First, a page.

Not sure if you should promote your doubles, or encourage staff to stick with serving singles? The word in the field is that many of you are asking the same question. So, we decided to do some research, and discovered that the profitability of doubles is driven by multiple factors, which vary according to location, staff practices, time of year, bar pricing structure and customer habits.
It’s clear that close monitoring of your unique situation is the only way to determine what will work best for you. That’s why our Sculpture Analysts are expertly trained to audit your liquor inventory and examine your data onsite. It’s why Sculpture clients always make informed decisions.
What to Consider When Pricing and Promoting Doubles
Be Careful not to Cannibalize Sales of Singles
Promoting doubles can lead to higher check averages and greater overall sales and bar profits compared to sales of single measures. For example, if a customer plans to spend an hour at the bar, and you successfully get him to buy two doubles rather than two singles, your bar makes more money.
The Keg started using this promotional strategy successfully in the early 70s by advertising “keg-sized” drinks. McDonalds did the same with their “supersized” promotion in the 90s. This strategy is especially effective in certain dining environments, or at times when a customer will only be buying one drink. However, there is a strong counter-argument to consider. If promoting doubles cannibalizes singles sales, then the net result is negative. For example, if a customer is content with consuming just one discounted double rather than two singles, then your bar has lost revenue (and profit). By discounting the double, you may be losing the extra revenue from two singles — given that people only drink a certain amount in an evening. This is especially true for properties where patrons stay for more than an hour or two.
Establish Strict Controls
If you’re selling a lot of doubles, make sure that you maintain tight controls. It’s difficult to spot the scam that involves ringing in one double and collecting money for two singles. Your POS data will identify a charge for a double, and your inventory will indicate two shots poured — so everything balances. But, of course, you would lose the extra revenue (a substantial amount) to theft. A similar issue exists when discounting beer sold by the “bucket.” Clever staff can easily ring in a bucket for every four singles sold. Because this is a legitimate special offer, bartenders often don’t see it as theft. They’re simply taking advantage of the special for their own benefit, or the benefit of friends or regulars.
Dig Into Your Data
By examining your data, you’ll determine how well doubles work for you, and where you should be making adjustments. Take a look at some of the results of our own research below, and see how you compare:
Our in-depth research into sales of well vodka , at top establishments in a mid-market city, shows a vast spread in the proportion of doubles to singles poured — from 20 to 106 percent —although the majority falls between 42 and 72 percent. Price mark-ups were in the range of 40 to 59 percent. The average mark up on the price of a double is 50 percent, which equates to an average of $2.41 on well brands. The average selling price for a single was $4.85 (before tax) The average selling price for a double was $7.26 The liquor pour cost extended from 16%-22%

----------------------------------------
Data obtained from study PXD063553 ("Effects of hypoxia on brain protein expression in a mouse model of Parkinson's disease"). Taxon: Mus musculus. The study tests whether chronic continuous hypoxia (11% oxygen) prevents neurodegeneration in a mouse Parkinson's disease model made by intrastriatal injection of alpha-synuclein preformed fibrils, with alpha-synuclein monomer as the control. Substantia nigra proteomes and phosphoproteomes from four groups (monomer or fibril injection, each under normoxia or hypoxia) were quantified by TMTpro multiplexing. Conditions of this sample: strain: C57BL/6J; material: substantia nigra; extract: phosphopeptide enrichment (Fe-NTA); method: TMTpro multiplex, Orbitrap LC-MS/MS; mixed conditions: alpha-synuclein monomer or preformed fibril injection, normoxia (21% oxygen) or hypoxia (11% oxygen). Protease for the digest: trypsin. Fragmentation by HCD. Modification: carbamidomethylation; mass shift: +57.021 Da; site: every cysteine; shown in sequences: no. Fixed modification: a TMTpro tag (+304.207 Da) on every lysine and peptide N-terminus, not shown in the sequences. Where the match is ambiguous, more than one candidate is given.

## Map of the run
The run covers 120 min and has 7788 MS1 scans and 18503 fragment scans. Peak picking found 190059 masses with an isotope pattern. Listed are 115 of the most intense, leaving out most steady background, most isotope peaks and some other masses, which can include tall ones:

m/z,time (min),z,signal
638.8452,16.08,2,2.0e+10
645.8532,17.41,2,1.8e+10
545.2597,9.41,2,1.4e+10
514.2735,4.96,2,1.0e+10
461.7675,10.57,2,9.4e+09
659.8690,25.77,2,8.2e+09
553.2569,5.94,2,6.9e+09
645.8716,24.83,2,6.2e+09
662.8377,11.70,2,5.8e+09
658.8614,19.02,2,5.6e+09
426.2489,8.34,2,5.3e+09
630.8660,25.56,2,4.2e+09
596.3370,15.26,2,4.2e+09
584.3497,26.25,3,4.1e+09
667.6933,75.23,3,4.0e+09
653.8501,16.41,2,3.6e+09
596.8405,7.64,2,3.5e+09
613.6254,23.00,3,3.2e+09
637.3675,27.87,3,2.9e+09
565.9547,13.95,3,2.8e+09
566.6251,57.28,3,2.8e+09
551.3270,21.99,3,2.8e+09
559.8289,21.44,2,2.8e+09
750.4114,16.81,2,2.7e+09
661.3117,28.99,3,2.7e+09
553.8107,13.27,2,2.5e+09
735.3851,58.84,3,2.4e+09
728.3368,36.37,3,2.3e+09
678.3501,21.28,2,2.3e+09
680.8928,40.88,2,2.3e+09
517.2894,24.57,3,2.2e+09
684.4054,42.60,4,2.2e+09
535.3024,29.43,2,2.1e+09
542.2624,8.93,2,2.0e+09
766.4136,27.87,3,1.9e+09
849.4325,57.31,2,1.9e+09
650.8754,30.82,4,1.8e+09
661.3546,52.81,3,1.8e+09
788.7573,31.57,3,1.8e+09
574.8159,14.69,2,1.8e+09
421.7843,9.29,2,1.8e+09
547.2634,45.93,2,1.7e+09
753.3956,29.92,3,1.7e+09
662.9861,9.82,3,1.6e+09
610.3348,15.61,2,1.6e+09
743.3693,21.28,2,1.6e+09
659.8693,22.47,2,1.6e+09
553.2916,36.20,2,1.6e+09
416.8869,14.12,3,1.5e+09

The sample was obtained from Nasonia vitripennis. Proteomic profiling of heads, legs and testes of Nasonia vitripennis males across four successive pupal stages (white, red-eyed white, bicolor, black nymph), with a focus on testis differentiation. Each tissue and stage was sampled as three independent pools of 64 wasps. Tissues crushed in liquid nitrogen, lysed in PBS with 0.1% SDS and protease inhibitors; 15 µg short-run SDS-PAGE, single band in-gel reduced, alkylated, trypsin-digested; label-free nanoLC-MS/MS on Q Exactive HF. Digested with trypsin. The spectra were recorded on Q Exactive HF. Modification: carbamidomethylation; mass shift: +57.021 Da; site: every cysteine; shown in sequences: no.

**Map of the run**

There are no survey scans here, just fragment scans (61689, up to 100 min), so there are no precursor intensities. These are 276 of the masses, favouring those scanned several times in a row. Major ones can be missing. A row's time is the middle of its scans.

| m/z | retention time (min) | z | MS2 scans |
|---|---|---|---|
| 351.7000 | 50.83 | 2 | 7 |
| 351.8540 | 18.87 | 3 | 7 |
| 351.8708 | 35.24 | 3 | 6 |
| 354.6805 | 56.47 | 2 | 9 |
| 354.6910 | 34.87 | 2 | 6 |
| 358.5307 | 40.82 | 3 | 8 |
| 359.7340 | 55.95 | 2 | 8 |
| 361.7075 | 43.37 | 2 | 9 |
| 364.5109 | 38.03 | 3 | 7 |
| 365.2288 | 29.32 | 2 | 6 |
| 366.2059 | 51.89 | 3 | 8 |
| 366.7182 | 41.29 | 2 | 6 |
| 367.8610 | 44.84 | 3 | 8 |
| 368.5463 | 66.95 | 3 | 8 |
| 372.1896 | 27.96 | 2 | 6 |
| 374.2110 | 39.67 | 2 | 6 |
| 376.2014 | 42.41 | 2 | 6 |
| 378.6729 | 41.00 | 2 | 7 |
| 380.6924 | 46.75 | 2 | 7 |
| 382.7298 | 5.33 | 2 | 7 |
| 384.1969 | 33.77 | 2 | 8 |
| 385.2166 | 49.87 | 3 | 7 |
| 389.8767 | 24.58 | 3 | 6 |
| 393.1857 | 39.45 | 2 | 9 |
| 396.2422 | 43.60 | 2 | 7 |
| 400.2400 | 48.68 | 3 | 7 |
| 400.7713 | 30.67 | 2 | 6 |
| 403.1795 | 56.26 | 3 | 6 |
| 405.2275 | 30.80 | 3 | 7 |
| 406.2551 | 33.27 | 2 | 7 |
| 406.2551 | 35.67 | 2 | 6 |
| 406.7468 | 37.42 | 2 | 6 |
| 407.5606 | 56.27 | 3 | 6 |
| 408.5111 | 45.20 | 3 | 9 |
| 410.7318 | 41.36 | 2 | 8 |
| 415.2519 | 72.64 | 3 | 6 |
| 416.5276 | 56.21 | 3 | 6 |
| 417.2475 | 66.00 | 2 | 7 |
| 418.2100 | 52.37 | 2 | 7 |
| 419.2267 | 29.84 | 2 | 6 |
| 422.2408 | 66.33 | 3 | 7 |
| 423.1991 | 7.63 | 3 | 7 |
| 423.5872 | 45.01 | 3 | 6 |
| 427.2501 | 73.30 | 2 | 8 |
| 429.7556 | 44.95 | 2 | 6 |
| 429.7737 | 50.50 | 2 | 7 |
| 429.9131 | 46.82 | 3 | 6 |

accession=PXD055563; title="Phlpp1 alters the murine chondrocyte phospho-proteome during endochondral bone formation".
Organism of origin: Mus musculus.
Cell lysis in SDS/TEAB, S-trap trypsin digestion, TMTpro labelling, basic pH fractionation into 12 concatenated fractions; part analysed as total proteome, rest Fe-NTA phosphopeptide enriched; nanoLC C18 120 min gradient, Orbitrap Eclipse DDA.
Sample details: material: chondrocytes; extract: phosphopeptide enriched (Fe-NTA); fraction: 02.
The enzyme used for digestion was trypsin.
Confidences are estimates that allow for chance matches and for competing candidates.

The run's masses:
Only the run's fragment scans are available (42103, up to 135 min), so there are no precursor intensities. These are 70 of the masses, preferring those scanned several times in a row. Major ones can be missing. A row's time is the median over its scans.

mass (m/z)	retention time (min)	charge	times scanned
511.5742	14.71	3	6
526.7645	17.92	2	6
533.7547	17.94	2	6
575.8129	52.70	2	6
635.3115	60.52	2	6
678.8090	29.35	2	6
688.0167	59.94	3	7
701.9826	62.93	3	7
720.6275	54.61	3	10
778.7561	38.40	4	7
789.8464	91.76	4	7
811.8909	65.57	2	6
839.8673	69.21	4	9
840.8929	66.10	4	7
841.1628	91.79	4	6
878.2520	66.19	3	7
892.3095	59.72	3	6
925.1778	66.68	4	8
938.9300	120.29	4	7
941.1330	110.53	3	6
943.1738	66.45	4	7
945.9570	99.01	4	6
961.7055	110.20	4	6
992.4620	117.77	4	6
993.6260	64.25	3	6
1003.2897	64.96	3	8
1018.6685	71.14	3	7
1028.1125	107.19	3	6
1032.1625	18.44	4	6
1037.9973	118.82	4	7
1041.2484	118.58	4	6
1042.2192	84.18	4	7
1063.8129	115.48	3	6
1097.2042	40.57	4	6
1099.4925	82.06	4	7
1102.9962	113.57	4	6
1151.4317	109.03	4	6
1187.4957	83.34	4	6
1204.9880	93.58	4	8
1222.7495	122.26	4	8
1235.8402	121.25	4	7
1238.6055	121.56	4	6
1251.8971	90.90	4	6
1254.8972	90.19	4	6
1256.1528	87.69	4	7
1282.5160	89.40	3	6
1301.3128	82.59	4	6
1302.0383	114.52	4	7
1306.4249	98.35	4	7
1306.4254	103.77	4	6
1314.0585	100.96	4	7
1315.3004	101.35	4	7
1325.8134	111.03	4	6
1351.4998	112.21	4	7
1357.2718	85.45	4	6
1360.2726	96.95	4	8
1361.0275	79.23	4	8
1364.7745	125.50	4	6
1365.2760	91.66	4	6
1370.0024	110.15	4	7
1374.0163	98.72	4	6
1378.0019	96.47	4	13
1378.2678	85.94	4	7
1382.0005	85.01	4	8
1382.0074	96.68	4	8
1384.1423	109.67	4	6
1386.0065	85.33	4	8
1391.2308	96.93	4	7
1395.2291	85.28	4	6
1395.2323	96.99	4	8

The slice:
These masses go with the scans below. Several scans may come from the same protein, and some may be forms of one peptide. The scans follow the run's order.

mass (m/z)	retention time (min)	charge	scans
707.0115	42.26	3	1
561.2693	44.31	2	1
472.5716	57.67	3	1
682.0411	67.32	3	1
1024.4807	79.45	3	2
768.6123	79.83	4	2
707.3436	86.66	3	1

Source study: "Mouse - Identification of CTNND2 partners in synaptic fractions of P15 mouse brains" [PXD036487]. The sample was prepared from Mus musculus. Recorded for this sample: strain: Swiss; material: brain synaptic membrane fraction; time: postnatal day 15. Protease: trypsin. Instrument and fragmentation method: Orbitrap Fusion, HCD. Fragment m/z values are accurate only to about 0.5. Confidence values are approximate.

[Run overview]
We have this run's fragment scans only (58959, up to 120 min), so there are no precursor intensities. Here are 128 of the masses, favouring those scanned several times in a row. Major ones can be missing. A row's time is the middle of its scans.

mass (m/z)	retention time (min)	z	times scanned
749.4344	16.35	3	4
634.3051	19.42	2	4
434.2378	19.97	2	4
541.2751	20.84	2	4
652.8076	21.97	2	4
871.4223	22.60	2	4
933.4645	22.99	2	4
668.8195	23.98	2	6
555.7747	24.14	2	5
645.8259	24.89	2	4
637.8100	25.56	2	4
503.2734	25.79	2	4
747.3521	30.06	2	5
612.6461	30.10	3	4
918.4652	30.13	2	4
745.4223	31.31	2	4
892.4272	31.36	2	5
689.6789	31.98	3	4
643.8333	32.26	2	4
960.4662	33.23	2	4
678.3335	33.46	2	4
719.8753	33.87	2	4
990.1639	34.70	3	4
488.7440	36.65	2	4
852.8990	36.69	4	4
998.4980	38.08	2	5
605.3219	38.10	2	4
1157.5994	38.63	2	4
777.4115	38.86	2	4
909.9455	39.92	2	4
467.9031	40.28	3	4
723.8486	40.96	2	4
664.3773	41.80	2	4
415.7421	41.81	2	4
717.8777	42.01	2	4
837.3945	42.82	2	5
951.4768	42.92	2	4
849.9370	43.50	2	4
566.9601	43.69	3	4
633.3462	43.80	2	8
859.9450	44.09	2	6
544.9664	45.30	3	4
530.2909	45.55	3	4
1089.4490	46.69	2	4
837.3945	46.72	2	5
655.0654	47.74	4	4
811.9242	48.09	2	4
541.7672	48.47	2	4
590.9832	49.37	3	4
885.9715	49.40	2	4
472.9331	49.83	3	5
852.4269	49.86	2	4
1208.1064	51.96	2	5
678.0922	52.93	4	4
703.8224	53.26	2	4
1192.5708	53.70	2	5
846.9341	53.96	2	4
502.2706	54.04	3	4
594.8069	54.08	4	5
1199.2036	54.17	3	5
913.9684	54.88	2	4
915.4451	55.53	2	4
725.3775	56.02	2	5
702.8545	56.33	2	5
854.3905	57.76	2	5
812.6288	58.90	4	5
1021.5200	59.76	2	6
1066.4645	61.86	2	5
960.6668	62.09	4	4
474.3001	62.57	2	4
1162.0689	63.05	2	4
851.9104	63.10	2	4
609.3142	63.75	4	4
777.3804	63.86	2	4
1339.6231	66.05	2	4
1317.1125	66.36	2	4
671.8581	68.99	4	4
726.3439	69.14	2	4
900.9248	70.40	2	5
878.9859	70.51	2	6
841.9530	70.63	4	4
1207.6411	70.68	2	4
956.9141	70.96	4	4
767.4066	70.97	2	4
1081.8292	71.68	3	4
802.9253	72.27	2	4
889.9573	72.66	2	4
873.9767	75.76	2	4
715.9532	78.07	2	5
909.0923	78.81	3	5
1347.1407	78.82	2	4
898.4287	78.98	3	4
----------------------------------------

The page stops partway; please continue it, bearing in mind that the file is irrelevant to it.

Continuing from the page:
The pattern is similar with other drinks at different price points, although there is more disparity on higher-end products like Grey Goose and Patron Tequila. Our research demonstrated only a marginal correlation between pricing and sales, as every bar has its own patterns. We found examples of heavily discounted doubles (35% mark up) resulting in high sales and a corresponding hike in liquor cost to 24%. We also came across situations where increased margins (up to 80% mark up) also sold more doubles. Lower doubles pricing does not consistently produce higher doubles sales, and raising doubles pricing doesn’t necessarily lead to a dramatic reduction in sales.
For more information on bar liquor cost averages, read "What Is a Good Pour Cost?"
Pursue an Active Sales & Pricing Policy
Doubles sales are mostly driven by factors other than pricing, such as sales strategy and promotions, as well as staff encouragement (advising customers to drink doubles because they’re cheaper), seasonal highs and lows, and the established history or culture of your bar. The evidence from our study suggests there may be considerable potential to increase revenue by marginally, and selectively, increasing doubles pricing. For example, why heavily discount doubles when your bar is busiest, and there is standing room only?
Train Your Staff to Recognize a Double Up-sell Opportunity
Clearly communicate your sales strategy to your team, and don’t be afraid to repeat the message frequently. Take time to train staff about the situations when up selling a larger portion increases revenue, and when selling them decreases overall profitability. Promoting a double during the day and before meals may be quite effective while in the evening it may result in net loss of revenue
Learn more below about increasing bar profits and how to do bar inventory with Bevinco bar audit services.